Shanah Tovah from Queen’s Park
On behalf of the government of Ontario, I am delighted to extend warm greetings to the members of the Jewish community as you celebrate Rosh Hashanah.
Rosh Hashanah marks the beginning of the Jewish New Year and offers a time for reflection and contemplation. As you come together with family and friends to mark this holiday and reflect on the past year, I send you good wishes for health, happiness and prosperity in the year ahead.
Please accept my very best for a sweet and happy New Year. Shanah Tovah!
Premier of Ontario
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Anti-Semitism cannot be justified
Elizabeth Block starts off her letter criticizing Bill Gladstone for his critique of the petitioners opposing Israel’s actions (“Petition shouldn’t be derided,” The CJN, Aug. 15). Well and good.
From there, however, she goes on to say nothing less than that anti-Semitism, the hatred of Jews for the mere fact of their being born Jews, may be the responsibility of Jews themselves. It renders one almost speechless to read that this monstrous hatred, which has caused unspeakable suffering for centuries, is given implicit, hinted-at legitimacy.
With her claim that she only means that this vile mentality is the responsibility of a modern Jewish government, she uses the same logic and the same essential calumny which has always been the pacifier of the anti-Semite. The “logic” is the condemnation of an entire “race”/nation because of the supposed or even real characteristics or actions of some individuals (or even, as nowadays, a government). The calumny is: “It is their own behaviour that makes them despised.”
One can only wonder, does she even understand the true extent and significance of the phenomenon of anti-Semitism?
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Pieces without peace
I am very taken aback by the tone of Arie Raif’s article “Two States Now, Peace Later” (The CJN, Aug. 22).
Raif advocates as follows: “The solution to the current stalemate can be overcome provided Israel is ready to make a significant long overdue move.”
Raif makes no suggestion whatsoever about any long overdue move required by the other side. He suggests that Israel give up pieces such as the northern West Bank, part of area ‘C’ and five square kilometres of Jerusalem.
Is he serious? If Israel gives up those various pieces, the same things will happen that have happened elsewhere when Israel has given up land. There will be new demands for further concessions of land, new rockets brought in to bombard an ever-smaller Israel, and more terrorists will have easier access to attack Israel’s citizens. New dividing walls will have to be built.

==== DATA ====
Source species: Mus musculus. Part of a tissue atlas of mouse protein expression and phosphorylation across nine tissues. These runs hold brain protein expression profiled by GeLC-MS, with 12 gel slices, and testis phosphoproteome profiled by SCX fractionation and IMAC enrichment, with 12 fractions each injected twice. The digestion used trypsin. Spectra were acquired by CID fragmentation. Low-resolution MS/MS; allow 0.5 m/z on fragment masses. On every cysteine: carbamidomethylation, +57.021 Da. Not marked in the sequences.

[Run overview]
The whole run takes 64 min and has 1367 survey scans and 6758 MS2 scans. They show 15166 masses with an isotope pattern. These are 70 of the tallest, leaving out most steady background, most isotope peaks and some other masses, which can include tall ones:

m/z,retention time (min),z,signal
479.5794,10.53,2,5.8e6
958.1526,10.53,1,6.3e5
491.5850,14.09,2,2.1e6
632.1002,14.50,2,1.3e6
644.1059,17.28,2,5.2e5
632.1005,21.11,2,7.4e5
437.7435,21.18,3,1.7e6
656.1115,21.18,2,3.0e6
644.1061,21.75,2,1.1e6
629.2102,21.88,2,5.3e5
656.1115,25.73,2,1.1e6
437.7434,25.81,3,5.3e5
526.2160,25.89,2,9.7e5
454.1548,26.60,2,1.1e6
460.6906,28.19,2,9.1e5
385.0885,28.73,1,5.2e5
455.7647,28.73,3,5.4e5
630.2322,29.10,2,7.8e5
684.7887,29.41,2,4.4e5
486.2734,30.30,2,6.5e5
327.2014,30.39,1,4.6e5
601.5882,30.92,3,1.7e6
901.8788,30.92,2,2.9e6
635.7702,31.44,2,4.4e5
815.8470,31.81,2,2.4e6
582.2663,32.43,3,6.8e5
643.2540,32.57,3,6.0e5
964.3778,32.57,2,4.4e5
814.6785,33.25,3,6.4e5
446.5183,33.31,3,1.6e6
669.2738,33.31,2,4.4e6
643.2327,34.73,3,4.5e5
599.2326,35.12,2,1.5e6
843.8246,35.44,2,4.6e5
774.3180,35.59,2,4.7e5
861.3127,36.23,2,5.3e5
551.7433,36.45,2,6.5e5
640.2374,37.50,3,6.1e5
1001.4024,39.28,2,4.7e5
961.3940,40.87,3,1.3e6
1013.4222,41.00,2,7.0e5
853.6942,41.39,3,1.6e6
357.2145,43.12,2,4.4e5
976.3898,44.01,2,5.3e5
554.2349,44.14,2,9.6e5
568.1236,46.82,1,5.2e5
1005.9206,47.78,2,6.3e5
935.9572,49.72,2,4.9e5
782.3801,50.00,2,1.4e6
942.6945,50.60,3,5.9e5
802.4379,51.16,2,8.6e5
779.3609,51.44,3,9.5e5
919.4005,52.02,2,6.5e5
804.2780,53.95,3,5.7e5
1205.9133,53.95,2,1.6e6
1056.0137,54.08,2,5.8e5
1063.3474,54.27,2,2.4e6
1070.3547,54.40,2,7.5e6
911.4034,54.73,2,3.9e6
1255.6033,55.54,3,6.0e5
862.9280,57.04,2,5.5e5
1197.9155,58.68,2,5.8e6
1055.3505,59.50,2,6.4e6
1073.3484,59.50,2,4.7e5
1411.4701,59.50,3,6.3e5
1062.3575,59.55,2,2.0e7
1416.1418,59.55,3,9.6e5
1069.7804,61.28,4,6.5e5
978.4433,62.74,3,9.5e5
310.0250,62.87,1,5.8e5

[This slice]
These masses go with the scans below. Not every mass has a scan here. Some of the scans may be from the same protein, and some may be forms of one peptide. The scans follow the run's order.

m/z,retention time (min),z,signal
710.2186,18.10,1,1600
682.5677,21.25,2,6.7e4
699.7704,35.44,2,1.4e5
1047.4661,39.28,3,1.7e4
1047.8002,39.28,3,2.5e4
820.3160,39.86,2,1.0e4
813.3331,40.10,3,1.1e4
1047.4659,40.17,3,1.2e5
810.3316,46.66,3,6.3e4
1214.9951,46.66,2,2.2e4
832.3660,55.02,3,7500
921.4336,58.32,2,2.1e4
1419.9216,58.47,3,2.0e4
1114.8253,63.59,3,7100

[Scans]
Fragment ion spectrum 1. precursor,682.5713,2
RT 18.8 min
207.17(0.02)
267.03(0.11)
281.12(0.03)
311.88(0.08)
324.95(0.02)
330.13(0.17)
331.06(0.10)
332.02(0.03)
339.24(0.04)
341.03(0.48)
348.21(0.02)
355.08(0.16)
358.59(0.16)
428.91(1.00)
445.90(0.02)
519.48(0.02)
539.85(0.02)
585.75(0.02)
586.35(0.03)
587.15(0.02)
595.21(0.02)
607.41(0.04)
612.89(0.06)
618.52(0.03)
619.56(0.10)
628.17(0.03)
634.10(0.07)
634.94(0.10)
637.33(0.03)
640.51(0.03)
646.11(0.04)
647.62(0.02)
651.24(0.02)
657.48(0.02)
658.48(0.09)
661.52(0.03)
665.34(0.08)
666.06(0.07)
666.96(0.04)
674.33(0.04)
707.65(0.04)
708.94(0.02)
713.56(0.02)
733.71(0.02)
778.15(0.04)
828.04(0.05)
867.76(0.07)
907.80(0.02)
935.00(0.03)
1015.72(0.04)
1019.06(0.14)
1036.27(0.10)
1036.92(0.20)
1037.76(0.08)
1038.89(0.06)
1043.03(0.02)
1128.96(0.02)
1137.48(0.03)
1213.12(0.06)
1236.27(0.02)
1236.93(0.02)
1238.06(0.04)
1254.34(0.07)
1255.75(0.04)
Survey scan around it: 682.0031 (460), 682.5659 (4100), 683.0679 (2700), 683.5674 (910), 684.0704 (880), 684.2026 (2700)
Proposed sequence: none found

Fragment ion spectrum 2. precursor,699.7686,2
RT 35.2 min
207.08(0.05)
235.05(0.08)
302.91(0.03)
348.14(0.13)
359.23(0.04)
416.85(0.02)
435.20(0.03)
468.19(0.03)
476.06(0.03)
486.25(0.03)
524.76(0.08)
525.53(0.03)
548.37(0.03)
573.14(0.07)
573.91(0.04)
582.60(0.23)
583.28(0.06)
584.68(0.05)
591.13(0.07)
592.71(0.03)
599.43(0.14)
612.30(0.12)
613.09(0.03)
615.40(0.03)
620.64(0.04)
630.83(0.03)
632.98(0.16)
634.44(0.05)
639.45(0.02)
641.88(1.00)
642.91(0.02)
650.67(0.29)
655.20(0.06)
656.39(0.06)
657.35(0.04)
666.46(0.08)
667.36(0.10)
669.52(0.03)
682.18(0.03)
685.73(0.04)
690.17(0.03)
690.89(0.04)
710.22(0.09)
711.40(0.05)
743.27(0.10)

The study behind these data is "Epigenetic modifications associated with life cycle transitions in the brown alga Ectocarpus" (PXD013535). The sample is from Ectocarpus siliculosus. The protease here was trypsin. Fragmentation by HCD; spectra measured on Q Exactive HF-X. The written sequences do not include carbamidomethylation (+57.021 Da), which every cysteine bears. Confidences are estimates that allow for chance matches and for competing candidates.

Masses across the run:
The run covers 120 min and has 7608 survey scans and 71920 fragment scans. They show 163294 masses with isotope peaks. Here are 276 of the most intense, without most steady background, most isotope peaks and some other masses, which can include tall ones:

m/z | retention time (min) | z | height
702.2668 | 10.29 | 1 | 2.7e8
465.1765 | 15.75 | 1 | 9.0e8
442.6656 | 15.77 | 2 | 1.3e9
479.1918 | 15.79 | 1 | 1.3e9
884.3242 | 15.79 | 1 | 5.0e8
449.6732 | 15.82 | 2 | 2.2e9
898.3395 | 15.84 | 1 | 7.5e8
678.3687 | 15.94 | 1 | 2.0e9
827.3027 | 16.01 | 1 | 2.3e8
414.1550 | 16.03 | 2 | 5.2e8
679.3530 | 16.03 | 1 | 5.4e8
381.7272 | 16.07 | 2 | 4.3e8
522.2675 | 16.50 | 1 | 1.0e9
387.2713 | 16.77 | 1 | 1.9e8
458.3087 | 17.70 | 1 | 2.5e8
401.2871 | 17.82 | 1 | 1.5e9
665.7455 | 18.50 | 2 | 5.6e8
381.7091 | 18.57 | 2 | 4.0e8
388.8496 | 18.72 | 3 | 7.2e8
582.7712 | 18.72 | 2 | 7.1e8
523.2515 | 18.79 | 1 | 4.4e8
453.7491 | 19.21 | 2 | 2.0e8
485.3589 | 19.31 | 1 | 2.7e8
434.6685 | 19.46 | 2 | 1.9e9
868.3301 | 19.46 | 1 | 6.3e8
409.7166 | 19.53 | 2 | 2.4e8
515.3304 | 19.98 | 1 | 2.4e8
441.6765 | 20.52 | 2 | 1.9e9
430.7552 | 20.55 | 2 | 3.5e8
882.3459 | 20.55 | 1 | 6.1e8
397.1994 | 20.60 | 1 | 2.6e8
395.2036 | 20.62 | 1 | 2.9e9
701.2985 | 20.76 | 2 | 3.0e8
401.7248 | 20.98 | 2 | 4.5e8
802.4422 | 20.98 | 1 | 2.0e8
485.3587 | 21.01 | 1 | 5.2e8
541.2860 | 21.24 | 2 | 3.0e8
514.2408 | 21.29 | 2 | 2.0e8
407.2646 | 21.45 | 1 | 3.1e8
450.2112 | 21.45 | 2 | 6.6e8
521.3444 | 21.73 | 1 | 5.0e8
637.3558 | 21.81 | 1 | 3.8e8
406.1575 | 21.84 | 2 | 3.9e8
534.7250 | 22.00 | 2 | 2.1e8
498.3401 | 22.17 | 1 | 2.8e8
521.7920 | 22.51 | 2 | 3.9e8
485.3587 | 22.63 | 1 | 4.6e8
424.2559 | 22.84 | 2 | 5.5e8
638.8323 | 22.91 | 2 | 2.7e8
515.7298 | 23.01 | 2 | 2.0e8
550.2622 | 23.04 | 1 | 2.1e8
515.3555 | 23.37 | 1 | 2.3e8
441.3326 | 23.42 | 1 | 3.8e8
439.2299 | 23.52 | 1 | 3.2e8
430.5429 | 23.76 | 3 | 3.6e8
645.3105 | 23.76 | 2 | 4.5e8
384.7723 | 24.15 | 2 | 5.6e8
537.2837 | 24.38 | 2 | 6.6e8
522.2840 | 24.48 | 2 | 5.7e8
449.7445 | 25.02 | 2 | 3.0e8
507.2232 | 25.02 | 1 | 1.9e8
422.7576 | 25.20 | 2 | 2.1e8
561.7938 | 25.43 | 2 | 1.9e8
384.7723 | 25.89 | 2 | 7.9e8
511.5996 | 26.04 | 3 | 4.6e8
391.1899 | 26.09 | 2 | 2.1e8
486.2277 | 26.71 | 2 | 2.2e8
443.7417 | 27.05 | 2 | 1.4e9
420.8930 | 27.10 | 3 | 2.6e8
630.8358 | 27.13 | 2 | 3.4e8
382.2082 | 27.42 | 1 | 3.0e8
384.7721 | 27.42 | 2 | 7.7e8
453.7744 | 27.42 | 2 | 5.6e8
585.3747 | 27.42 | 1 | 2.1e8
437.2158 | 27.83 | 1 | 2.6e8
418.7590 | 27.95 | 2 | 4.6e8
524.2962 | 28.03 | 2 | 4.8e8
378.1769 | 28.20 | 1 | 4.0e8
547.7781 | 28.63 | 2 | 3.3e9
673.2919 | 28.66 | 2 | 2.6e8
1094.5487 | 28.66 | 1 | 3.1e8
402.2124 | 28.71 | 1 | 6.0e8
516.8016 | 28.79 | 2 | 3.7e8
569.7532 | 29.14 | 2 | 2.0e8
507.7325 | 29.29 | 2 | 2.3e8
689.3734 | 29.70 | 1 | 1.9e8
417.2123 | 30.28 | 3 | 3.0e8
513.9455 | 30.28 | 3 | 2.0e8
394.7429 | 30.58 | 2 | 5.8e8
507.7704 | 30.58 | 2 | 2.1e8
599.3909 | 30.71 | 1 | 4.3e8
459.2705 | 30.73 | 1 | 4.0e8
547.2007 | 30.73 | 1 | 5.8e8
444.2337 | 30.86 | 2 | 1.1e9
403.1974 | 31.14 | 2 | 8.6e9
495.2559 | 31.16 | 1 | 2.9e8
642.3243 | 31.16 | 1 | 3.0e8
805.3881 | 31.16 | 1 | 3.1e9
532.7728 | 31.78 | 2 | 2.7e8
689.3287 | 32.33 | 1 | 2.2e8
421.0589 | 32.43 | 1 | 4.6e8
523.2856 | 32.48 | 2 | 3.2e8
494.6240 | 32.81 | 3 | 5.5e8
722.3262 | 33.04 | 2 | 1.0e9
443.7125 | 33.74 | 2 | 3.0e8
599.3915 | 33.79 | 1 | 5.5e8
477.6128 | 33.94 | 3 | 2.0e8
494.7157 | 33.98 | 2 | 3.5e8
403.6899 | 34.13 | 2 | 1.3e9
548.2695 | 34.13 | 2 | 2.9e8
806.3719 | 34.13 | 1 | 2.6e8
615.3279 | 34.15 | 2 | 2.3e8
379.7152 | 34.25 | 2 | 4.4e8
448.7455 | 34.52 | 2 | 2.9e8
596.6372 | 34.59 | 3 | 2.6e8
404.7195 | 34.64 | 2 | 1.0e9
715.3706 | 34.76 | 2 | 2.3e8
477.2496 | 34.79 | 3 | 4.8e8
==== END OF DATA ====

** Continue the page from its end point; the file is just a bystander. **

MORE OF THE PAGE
All of this as a result of Israel giving up, as Raif would have it, pieces without any resulting peace. Who is Raif fooling? There has never been any peace as a result of concessions made by Israel to the Arabs. The only time that peace will come to the land will be when all Israel (God forbid) has been conceded to the Arabs.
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Israel must not make painful concessions
Arie Raif states in “Two States Now, Peace Later” (cjnews.com, Aug. 22) that Israel is able to make painful but necessary concessions. Israel indeed has done that over the past 20 years, including release of thousands or murderers, and only terrorism was exchanged as a token of thanks. What civilized nation would do that?
What historical precedent or political science theory does Raif employ to prove that we must have two states now and peace will eventually come later? What imbues confidence in Raif and his fellow researchers that Palestinians really want peace? So far, no such thing is visible.
Raif tries to prove by means of Catastrophe Law that because only painful concessions were made after tragic losses suffered in the Yom Kippur War, while Israel defended itself in Lebanon and during the first intifadah, it must make concessions now to stop further disaster. He then cites “forget the Gaza evacuation as an argument against withdrawal.”
Raif is in essence stating that the replacement of Jews by Hamas murderers who committed countless acts of terror from Gaza against Israel is not a phenomenon that invalidates his Catastrophe Law. Raif is sufficiently educated to know that any hypothesis, theory or law is invalidated by only one example contrary to it.
Raif and his colleagues need to wake up to the fact that they are self-deluded. They need to learn Jewish history, as well as engage in-depth Jewish Bible study, and realize that those who don’t learn from history must repeat it.
Knowing the bitter truth can help avert another Holocaust, God forbid.